Both Emma and the blind beggar are doing what they feel is needed to survive. The beggar acts like a dog to show his appreciation to the pharmacist who pretends he can help cure him of his blindness. Emma acts like a dog in the sense that she uses the tricks that she learned from her romance novels to lure people into being under the influence of her charm. In this sense, they are both reverting back to a primal state. The beggar is similar to a tame dog, doing tricks to try to earn money. Emma is similar to a wild dog, moved by her animalistic impulses to just take what she wants with little to no regard for the people she is taking from. This being said, Emma Bovary is still aware of the few tricks she needs to get ahead in life. For the most part though, she refuses to be domesticated. There is also symbolism in the fact that she won’t even look at the beggar when she tosses him the coin. She merely tosses it over her shoulder, believing that she is so far above him. She is attempting to stay in the illusion that she is of the upper class, and therefore better in every sense of the word than the beggar. However, in reality, she is merely middle class and in morals, the blind beggar comes out ahead. In a sense, Emma is just as blind as the beggar because she thinks she knows what she wants but on the contrary, she is incredibly indecisive. “How could she have misjudged him so seriously once again, she who was so intelligent?” (page 180). She is referring to Charles in this scene and this is one of the rare cases in which Emma attempts to take the blame for a decision she made. She only does this because of her constant regret of marrying Charles and her inability to make any real attempts to remedy her situation besides adultery, which even still did not satisfy her or fix anything.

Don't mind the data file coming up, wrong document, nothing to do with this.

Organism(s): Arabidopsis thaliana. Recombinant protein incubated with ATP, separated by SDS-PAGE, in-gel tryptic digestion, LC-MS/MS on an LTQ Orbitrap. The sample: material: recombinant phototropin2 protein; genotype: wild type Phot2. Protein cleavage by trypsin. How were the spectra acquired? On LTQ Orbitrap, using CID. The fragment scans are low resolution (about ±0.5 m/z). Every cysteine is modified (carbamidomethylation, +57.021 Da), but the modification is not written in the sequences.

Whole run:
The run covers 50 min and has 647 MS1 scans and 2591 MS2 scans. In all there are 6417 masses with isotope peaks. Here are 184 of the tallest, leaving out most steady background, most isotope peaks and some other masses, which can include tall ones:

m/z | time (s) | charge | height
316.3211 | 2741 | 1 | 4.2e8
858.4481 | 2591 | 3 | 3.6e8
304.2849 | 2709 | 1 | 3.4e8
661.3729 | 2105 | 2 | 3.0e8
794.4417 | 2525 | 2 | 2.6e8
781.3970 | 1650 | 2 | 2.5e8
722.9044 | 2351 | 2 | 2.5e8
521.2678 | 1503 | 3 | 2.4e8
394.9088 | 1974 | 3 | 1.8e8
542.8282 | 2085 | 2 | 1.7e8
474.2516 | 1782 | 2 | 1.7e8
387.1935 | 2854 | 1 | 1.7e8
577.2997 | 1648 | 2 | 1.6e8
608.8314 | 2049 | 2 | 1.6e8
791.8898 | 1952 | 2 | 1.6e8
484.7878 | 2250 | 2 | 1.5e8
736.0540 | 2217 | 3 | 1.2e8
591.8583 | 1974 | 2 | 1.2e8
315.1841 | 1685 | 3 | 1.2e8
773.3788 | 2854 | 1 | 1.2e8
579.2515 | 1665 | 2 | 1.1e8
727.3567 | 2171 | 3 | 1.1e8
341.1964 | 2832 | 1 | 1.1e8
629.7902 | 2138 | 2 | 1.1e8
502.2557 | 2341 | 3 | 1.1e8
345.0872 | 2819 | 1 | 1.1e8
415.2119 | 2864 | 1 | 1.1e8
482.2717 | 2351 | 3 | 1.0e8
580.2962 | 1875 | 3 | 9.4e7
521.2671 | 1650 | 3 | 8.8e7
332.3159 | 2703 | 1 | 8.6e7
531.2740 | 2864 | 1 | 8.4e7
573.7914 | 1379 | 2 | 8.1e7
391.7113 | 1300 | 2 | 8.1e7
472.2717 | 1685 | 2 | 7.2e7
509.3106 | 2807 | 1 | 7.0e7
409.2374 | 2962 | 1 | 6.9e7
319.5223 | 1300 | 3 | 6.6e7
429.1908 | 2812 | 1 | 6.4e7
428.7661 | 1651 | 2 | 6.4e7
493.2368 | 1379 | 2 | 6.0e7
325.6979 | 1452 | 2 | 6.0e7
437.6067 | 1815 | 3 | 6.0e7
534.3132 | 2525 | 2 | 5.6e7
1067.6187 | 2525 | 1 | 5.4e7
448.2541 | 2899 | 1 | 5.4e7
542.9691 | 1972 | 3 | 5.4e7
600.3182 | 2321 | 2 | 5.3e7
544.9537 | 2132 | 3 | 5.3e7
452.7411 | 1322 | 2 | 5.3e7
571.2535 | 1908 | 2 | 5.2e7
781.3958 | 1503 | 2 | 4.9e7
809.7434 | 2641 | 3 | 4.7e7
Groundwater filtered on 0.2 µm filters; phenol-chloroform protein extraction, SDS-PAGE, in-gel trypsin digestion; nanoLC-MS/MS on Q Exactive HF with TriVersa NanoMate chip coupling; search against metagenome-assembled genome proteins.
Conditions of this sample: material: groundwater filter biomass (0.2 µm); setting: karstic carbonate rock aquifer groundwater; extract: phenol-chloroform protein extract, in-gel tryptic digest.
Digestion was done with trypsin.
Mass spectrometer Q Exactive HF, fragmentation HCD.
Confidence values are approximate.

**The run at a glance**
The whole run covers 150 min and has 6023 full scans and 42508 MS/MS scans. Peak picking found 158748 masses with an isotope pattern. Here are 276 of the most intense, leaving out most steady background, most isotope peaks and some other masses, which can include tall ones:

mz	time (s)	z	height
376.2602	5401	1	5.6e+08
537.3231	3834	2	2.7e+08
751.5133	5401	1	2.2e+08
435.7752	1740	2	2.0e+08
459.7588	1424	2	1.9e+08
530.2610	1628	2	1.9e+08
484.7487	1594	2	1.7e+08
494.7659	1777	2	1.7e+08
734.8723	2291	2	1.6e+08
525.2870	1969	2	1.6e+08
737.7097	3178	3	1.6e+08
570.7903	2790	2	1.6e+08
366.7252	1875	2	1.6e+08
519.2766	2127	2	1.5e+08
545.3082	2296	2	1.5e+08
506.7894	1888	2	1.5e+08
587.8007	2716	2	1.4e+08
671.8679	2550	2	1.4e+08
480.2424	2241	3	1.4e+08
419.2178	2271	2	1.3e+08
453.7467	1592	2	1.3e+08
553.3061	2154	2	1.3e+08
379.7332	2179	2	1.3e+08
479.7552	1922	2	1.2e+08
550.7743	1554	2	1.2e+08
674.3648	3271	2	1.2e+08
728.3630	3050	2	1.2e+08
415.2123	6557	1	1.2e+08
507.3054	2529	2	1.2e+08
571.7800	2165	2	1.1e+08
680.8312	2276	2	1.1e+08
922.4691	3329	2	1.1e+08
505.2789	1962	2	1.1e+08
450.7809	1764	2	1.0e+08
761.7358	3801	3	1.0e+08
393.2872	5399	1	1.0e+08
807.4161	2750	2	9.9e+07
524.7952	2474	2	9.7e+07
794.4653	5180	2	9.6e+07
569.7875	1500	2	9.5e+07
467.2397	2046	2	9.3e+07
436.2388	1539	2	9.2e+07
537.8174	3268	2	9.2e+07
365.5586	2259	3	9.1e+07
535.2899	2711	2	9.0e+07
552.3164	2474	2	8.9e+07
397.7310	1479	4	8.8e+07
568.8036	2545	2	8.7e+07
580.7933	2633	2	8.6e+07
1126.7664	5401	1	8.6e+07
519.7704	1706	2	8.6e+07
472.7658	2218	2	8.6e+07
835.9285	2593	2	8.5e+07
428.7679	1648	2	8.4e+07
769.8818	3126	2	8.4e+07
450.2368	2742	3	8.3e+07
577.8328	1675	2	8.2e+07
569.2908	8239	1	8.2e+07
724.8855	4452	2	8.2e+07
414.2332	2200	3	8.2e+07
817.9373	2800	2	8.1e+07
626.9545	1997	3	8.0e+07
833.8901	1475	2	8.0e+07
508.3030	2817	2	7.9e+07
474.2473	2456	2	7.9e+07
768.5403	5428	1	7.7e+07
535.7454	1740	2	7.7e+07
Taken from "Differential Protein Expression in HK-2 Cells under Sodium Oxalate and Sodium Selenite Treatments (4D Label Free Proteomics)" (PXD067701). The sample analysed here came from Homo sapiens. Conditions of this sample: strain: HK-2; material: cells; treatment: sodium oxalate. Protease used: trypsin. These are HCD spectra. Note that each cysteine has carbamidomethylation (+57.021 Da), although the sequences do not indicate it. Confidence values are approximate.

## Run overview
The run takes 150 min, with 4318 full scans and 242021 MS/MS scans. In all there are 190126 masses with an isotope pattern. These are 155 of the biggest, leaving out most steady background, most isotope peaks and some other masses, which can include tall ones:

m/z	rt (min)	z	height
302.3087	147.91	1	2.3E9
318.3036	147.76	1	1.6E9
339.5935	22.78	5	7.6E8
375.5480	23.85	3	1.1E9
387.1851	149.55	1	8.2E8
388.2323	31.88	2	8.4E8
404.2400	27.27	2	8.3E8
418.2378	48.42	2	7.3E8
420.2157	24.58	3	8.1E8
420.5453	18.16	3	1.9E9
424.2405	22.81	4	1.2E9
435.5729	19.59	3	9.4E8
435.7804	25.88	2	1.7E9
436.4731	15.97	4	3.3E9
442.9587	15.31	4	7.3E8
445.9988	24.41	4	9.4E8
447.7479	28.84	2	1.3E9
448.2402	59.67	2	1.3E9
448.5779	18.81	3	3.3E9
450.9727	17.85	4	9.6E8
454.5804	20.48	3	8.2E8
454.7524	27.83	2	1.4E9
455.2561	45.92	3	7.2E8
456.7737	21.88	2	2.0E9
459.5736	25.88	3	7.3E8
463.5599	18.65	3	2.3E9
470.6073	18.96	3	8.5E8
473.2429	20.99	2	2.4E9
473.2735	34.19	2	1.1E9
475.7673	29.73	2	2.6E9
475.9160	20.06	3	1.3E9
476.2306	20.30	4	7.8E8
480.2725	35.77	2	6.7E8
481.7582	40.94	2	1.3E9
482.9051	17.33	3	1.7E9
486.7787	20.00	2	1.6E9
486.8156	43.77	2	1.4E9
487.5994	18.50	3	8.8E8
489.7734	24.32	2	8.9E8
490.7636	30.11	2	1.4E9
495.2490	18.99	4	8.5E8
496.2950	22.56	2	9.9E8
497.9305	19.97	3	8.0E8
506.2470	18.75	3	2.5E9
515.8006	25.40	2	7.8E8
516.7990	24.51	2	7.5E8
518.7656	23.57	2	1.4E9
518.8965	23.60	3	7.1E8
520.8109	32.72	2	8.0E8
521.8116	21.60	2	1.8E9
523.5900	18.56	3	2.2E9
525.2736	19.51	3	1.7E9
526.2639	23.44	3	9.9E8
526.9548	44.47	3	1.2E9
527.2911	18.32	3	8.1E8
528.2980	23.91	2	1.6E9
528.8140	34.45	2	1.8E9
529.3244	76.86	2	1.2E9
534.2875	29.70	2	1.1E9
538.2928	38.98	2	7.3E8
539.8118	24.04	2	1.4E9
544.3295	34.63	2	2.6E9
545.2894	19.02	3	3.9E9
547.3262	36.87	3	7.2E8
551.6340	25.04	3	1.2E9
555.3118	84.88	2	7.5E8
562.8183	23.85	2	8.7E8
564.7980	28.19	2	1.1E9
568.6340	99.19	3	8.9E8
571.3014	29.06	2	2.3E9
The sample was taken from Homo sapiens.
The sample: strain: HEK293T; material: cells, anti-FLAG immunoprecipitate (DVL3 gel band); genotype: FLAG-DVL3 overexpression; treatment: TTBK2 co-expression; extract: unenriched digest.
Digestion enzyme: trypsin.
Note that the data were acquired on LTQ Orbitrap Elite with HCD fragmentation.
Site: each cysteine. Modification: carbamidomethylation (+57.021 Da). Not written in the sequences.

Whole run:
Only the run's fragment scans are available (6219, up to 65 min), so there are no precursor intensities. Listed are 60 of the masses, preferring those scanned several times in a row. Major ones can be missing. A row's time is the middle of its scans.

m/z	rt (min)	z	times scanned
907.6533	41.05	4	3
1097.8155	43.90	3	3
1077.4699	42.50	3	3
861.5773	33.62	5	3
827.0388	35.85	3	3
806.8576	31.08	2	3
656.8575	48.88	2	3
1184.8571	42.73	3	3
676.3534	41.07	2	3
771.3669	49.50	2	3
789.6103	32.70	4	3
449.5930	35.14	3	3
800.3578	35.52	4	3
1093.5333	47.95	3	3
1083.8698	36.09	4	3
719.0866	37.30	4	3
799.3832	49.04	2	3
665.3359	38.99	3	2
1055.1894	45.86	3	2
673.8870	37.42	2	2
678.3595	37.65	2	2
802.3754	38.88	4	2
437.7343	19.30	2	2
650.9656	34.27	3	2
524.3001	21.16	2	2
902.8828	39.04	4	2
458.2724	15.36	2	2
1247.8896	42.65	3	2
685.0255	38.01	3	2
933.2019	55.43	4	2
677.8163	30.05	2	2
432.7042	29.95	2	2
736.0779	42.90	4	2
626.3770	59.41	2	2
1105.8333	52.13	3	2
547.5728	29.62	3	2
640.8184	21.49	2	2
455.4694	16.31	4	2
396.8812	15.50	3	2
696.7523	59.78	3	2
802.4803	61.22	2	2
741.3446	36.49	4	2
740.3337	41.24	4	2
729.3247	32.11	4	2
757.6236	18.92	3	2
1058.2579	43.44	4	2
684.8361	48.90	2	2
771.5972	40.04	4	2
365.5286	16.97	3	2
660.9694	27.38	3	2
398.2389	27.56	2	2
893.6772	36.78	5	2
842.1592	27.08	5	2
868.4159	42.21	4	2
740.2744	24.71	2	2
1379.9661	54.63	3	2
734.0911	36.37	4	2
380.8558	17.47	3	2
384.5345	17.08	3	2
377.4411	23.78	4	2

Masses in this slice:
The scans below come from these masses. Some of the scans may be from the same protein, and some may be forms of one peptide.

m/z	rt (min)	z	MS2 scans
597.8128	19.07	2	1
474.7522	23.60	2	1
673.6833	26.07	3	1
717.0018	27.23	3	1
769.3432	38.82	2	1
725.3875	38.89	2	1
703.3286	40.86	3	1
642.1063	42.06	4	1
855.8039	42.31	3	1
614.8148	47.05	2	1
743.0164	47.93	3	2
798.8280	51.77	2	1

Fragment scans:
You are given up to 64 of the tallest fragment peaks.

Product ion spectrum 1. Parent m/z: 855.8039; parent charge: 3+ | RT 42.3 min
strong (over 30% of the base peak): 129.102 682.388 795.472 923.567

The beggar appears in almost every scene that Emma is stressed. He is there when she is in her frantic search for money, on her trips to see Léon, and even when she is dying. As she lays there on her deathbed, she hears him singing for one last time “and she began to laugh, a horrible, frenzied desperate laugh, imagining that she could see the wretched beggar’s hideous features looming in the shadows of eternity like the face of terror itself”(pg 321). Emma too has gone mad in the fear of death and just like the blind beggar would “laugh idiotically” (pag 262) Emma is laughing. She is in some way realizing that the horrible beggar is a reflection of all the mistakes she made in her life and that will haunt her for eternity. Flaubert described the beggar on page 295; “in general he seemed almost idiotic”. Emma was able to present herself much better in life. However, in death she was just as idiotic and mad as the beggar. This irony that Flaubert uses is to show that Emma’s life only catches up to her when she is about to die, thus her true side is revealed. “And in his eyes she saw a love such as she had never seen before”(pg 312). Emma is finally realizing just how much Charles loves her and that she really could have learned to have been content all along. Emma’s life continues to be revealed even after death, which is when Charles discovers all her affairs. “She was corrupting him from beyond the grave” (pg 338) but despite this, Charles still deeply loves her.
Not long after Emma’s death, Homais “finally managed to have the beggar locked up… his enemy was sentenced to spend the rest of his life in an asylum” (pg 339). In the end, both characters, who thrived only off of the attention of others, are destined to spend an eternity alone, Emma in death, and the beggar in an asylum. They mirrored each other for their entire lives and even after one of their lives ended, they still continued to reflect each other.